As the Federal Reserve announced it is raising interest rates again, a new study shows that Americans aren’t doing so well with their finances.
The report found 69% of Americans have financial anxiety, and 2 in 5 are having difficulty paying their bills.
- 30% are hiding their financial concerns from loved ones
- 1 in 5 Americans consider themselves impulse shoppers
- 1 in 4 admit to making risky financial decisions (1 in 3 have made a risky financial investment in the last year!)
The study from Play USA found 37% of Americans have 3+ cards, nearly half (47%) can’t pay off their credit card balance each month, and the average person has $2,893 in credit card debt.
Despite this, 1 in 4 are not budgeting at all right now.
6 Steps to a Monthly Budget
1. Choose a Budgeting Method
There are various budgeting methods you can choose from, but the right one to use is whichever one you’re most comfortable with. You can consider a few methods: the 50/30/20 budget, the pay-yourself-first budget, and the zero-based budget.
The 50/30/20 budgeting method divides your expenses into three categories: 50% of your budget goes to necessary expenses, 30% to discretionary expenses, and 20% to savings and debt payments. A pay-yourself-first budget involves putting away a specific amount of your monthly income towards your savings first.
The rest is used for bills and other costs. A zero-based budget is where every dollar is allocated towards a specific expense. Your income minus your expenses equals zero each month.
2. Calculate Your Monthly Income
Write down the monthly income that you receive from your employer. If you have other sources of income, such as social security or child support, add that as well. If you’re self-employed and your income varies a lot, use your lowest earning month in the past year as your baseline income.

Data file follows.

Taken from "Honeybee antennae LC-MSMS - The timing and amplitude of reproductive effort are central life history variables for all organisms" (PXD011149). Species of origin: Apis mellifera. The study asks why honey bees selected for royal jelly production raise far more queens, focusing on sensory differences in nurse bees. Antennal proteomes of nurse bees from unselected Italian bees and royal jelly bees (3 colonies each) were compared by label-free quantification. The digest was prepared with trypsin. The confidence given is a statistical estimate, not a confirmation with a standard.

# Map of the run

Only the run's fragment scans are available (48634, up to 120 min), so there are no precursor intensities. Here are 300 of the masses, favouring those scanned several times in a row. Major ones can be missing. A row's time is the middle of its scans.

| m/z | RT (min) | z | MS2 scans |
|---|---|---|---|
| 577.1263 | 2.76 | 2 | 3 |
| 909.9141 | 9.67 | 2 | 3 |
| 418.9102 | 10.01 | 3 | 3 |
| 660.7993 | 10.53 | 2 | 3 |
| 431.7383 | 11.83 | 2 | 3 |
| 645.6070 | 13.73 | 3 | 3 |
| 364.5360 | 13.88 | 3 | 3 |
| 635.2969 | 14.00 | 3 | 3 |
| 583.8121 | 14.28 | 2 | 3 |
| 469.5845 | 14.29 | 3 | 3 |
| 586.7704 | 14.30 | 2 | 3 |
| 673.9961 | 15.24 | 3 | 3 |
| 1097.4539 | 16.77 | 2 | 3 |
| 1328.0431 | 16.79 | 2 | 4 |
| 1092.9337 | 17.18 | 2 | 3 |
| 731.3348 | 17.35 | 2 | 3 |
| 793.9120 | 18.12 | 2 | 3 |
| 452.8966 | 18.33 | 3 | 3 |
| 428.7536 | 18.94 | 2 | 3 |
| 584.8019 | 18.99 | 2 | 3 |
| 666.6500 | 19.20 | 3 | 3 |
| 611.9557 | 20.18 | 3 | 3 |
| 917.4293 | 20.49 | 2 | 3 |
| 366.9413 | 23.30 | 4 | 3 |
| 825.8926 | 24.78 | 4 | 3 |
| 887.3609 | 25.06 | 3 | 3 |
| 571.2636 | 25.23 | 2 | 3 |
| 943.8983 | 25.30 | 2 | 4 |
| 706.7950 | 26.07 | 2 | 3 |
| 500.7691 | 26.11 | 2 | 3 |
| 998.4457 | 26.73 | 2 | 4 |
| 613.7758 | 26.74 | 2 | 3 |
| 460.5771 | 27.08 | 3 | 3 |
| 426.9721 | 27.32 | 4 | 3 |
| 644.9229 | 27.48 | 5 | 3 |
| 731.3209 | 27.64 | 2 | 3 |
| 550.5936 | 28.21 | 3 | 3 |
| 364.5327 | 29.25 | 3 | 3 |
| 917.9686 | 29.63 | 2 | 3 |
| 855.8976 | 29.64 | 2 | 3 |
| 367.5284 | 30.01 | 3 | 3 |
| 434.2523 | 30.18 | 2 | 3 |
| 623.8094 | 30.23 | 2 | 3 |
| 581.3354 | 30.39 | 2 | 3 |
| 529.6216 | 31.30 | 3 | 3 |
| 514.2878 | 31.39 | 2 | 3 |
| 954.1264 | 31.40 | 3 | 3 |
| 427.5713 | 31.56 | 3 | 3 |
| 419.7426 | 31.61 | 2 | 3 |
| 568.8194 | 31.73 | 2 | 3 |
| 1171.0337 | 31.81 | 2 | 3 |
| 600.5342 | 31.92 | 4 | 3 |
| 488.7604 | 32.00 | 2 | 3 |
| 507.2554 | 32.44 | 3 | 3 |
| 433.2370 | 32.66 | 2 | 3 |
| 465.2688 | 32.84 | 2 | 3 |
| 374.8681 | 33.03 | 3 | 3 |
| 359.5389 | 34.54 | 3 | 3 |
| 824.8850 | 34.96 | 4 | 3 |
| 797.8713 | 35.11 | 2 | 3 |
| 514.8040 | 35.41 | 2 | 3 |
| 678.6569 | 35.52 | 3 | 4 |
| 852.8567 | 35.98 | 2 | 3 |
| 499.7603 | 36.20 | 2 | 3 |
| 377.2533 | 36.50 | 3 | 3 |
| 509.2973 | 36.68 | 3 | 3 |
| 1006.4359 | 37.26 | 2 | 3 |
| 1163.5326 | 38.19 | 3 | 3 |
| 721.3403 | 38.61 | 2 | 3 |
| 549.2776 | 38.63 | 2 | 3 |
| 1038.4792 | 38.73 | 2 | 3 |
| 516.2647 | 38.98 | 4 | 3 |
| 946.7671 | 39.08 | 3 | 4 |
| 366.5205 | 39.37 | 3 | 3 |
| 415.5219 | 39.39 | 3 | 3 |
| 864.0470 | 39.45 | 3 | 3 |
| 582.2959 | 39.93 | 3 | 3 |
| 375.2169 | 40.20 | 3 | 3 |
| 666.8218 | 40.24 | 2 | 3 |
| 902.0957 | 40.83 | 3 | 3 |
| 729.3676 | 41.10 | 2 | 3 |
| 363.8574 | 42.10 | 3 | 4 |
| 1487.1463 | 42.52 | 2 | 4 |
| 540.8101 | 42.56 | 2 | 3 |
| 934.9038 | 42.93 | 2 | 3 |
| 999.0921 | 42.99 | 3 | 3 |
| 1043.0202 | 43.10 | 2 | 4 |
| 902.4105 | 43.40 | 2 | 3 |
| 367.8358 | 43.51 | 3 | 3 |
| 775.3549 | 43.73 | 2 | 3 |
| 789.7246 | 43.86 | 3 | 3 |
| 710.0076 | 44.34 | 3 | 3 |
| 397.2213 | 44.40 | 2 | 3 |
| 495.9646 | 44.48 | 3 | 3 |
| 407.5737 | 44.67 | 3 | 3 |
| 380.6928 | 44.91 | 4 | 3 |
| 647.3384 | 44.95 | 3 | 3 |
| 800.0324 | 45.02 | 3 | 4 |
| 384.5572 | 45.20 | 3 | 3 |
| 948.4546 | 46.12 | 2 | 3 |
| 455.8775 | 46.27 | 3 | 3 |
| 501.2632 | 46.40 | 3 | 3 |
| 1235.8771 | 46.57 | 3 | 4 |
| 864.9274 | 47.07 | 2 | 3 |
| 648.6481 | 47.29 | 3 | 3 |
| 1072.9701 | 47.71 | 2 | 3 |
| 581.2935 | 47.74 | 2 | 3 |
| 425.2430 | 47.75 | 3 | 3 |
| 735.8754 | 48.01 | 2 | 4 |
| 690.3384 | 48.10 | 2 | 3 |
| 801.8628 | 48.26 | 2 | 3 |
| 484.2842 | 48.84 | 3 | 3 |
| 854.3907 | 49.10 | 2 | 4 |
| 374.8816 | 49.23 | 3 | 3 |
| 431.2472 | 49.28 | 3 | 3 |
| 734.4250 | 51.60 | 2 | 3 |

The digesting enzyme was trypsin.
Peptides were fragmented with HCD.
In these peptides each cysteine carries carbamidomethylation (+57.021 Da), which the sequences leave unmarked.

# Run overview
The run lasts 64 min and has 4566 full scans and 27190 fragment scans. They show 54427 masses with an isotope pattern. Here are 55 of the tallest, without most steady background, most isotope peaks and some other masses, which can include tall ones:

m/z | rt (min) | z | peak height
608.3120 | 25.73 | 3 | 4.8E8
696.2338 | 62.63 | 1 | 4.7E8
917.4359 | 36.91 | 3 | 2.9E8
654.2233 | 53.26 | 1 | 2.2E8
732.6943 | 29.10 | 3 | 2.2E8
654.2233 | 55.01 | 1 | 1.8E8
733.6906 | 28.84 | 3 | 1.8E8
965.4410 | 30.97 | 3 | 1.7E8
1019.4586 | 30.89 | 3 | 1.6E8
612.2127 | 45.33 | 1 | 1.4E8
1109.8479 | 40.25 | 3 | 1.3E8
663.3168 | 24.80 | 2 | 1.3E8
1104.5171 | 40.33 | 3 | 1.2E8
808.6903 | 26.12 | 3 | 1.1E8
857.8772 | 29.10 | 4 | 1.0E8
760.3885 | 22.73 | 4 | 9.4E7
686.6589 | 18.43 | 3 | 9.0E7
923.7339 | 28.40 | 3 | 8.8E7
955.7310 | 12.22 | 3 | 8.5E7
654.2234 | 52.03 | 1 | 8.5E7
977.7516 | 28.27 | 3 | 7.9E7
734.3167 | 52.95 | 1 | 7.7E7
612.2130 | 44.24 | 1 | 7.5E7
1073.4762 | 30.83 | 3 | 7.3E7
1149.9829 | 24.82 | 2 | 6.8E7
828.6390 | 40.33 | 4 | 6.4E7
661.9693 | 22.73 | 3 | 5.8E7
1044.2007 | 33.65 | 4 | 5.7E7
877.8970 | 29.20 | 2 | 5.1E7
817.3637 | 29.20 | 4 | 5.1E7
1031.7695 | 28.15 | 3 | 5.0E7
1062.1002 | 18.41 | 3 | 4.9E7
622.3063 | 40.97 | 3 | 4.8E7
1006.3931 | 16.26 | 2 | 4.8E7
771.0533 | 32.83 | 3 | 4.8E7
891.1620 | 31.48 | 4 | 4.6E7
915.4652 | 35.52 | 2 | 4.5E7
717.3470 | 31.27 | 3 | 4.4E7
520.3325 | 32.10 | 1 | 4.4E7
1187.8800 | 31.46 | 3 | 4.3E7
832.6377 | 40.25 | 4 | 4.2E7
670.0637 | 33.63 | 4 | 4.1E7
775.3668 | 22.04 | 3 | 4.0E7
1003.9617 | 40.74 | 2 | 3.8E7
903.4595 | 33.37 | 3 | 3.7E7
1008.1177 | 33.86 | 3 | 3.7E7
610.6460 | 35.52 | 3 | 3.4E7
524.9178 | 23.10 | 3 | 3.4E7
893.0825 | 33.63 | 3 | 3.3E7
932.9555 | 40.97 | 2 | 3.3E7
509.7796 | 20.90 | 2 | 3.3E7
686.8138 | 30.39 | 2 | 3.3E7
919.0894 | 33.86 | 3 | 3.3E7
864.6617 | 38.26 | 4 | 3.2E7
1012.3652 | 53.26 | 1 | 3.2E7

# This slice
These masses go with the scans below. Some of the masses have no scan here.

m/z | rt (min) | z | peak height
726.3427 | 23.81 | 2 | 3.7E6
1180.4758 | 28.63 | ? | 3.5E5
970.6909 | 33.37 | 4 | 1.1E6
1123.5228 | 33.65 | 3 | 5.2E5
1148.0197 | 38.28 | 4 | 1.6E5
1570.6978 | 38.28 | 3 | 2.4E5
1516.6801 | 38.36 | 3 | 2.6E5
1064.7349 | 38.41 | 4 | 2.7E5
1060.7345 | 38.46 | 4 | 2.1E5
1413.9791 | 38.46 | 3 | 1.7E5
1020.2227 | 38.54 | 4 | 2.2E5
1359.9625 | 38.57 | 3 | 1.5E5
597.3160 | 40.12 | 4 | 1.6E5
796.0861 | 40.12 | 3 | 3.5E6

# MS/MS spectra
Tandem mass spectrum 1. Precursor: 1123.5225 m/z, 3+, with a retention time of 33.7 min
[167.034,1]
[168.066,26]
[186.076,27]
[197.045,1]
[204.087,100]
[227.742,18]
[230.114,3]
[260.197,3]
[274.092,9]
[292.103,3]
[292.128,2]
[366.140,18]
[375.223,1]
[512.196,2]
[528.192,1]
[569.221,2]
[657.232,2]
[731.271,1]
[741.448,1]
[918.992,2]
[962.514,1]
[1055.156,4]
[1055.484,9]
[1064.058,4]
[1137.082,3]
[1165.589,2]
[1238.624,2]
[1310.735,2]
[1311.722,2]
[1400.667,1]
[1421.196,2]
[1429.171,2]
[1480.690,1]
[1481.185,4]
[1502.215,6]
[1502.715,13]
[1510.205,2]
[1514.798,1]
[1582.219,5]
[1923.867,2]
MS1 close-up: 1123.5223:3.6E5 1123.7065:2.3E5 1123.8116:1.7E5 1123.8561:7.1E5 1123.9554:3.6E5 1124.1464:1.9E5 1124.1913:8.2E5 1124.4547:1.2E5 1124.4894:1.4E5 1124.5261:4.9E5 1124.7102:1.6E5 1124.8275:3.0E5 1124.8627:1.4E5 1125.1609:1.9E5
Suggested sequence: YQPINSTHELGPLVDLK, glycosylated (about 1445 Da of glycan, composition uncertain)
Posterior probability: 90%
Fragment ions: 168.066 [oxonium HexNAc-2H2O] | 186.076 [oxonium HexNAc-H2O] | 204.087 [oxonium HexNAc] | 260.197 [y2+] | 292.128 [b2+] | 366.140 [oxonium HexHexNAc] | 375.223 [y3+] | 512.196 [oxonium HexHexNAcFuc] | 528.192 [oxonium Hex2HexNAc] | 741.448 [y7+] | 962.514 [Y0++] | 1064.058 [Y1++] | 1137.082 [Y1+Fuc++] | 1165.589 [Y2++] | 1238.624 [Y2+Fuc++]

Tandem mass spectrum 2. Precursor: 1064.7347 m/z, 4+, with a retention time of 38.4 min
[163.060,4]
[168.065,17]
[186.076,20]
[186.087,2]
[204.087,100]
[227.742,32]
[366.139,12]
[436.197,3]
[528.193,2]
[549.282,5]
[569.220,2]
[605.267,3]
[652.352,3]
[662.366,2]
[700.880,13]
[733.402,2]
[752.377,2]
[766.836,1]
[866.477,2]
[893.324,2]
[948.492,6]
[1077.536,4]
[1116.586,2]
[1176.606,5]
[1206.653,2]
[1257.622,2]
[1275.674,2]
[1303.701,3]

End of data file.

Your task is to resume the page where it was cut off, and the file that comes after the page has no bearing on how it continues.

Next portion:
3. List Your Monthly Expenses
Use your credit card statements and bank statements to figure out what your expenses are. List everything you’ve spent in the last three months, including expenses such as rent, groceries, loans, and other costs.
4. Separate Your Fixed and Variable Expenses
Once you’ve listed all your expenses, separate fixed and variable expenses. A fixed expense is an expense you pay the same amount for each month. This type of spending includes rent, mortgage, and car payments. Variable expenses change from month to month. A few examples of this type of spending include gas, eating out, and entertainment.
5. Adjust Your Spending To Stick To Your Budget
After figuring out your income and expenses, you can determine how to adjust your spending to stick to your budget. How you adjust your spending will depend on your chosen budgeting method.
For example, if you’re following the 50/30/20 budget, and your discretionary expenses are more than 30%, you would find ways to cut those expenses until they amount to 30% of your budget. In this case, you might choose to eat out less or cancel unnecessary subscriptions.
6. Set Financial Goals
With a monthly budget set, it can be easier to start setting financial goals to achieve. Short-term financial goals you might consider achieving are paying down credit card debt or building your emergency fund. Long-term goals you can achieve are funding your child’s education or saving for retirement. Keep all these steps in mind as you begin to create your monthly budget.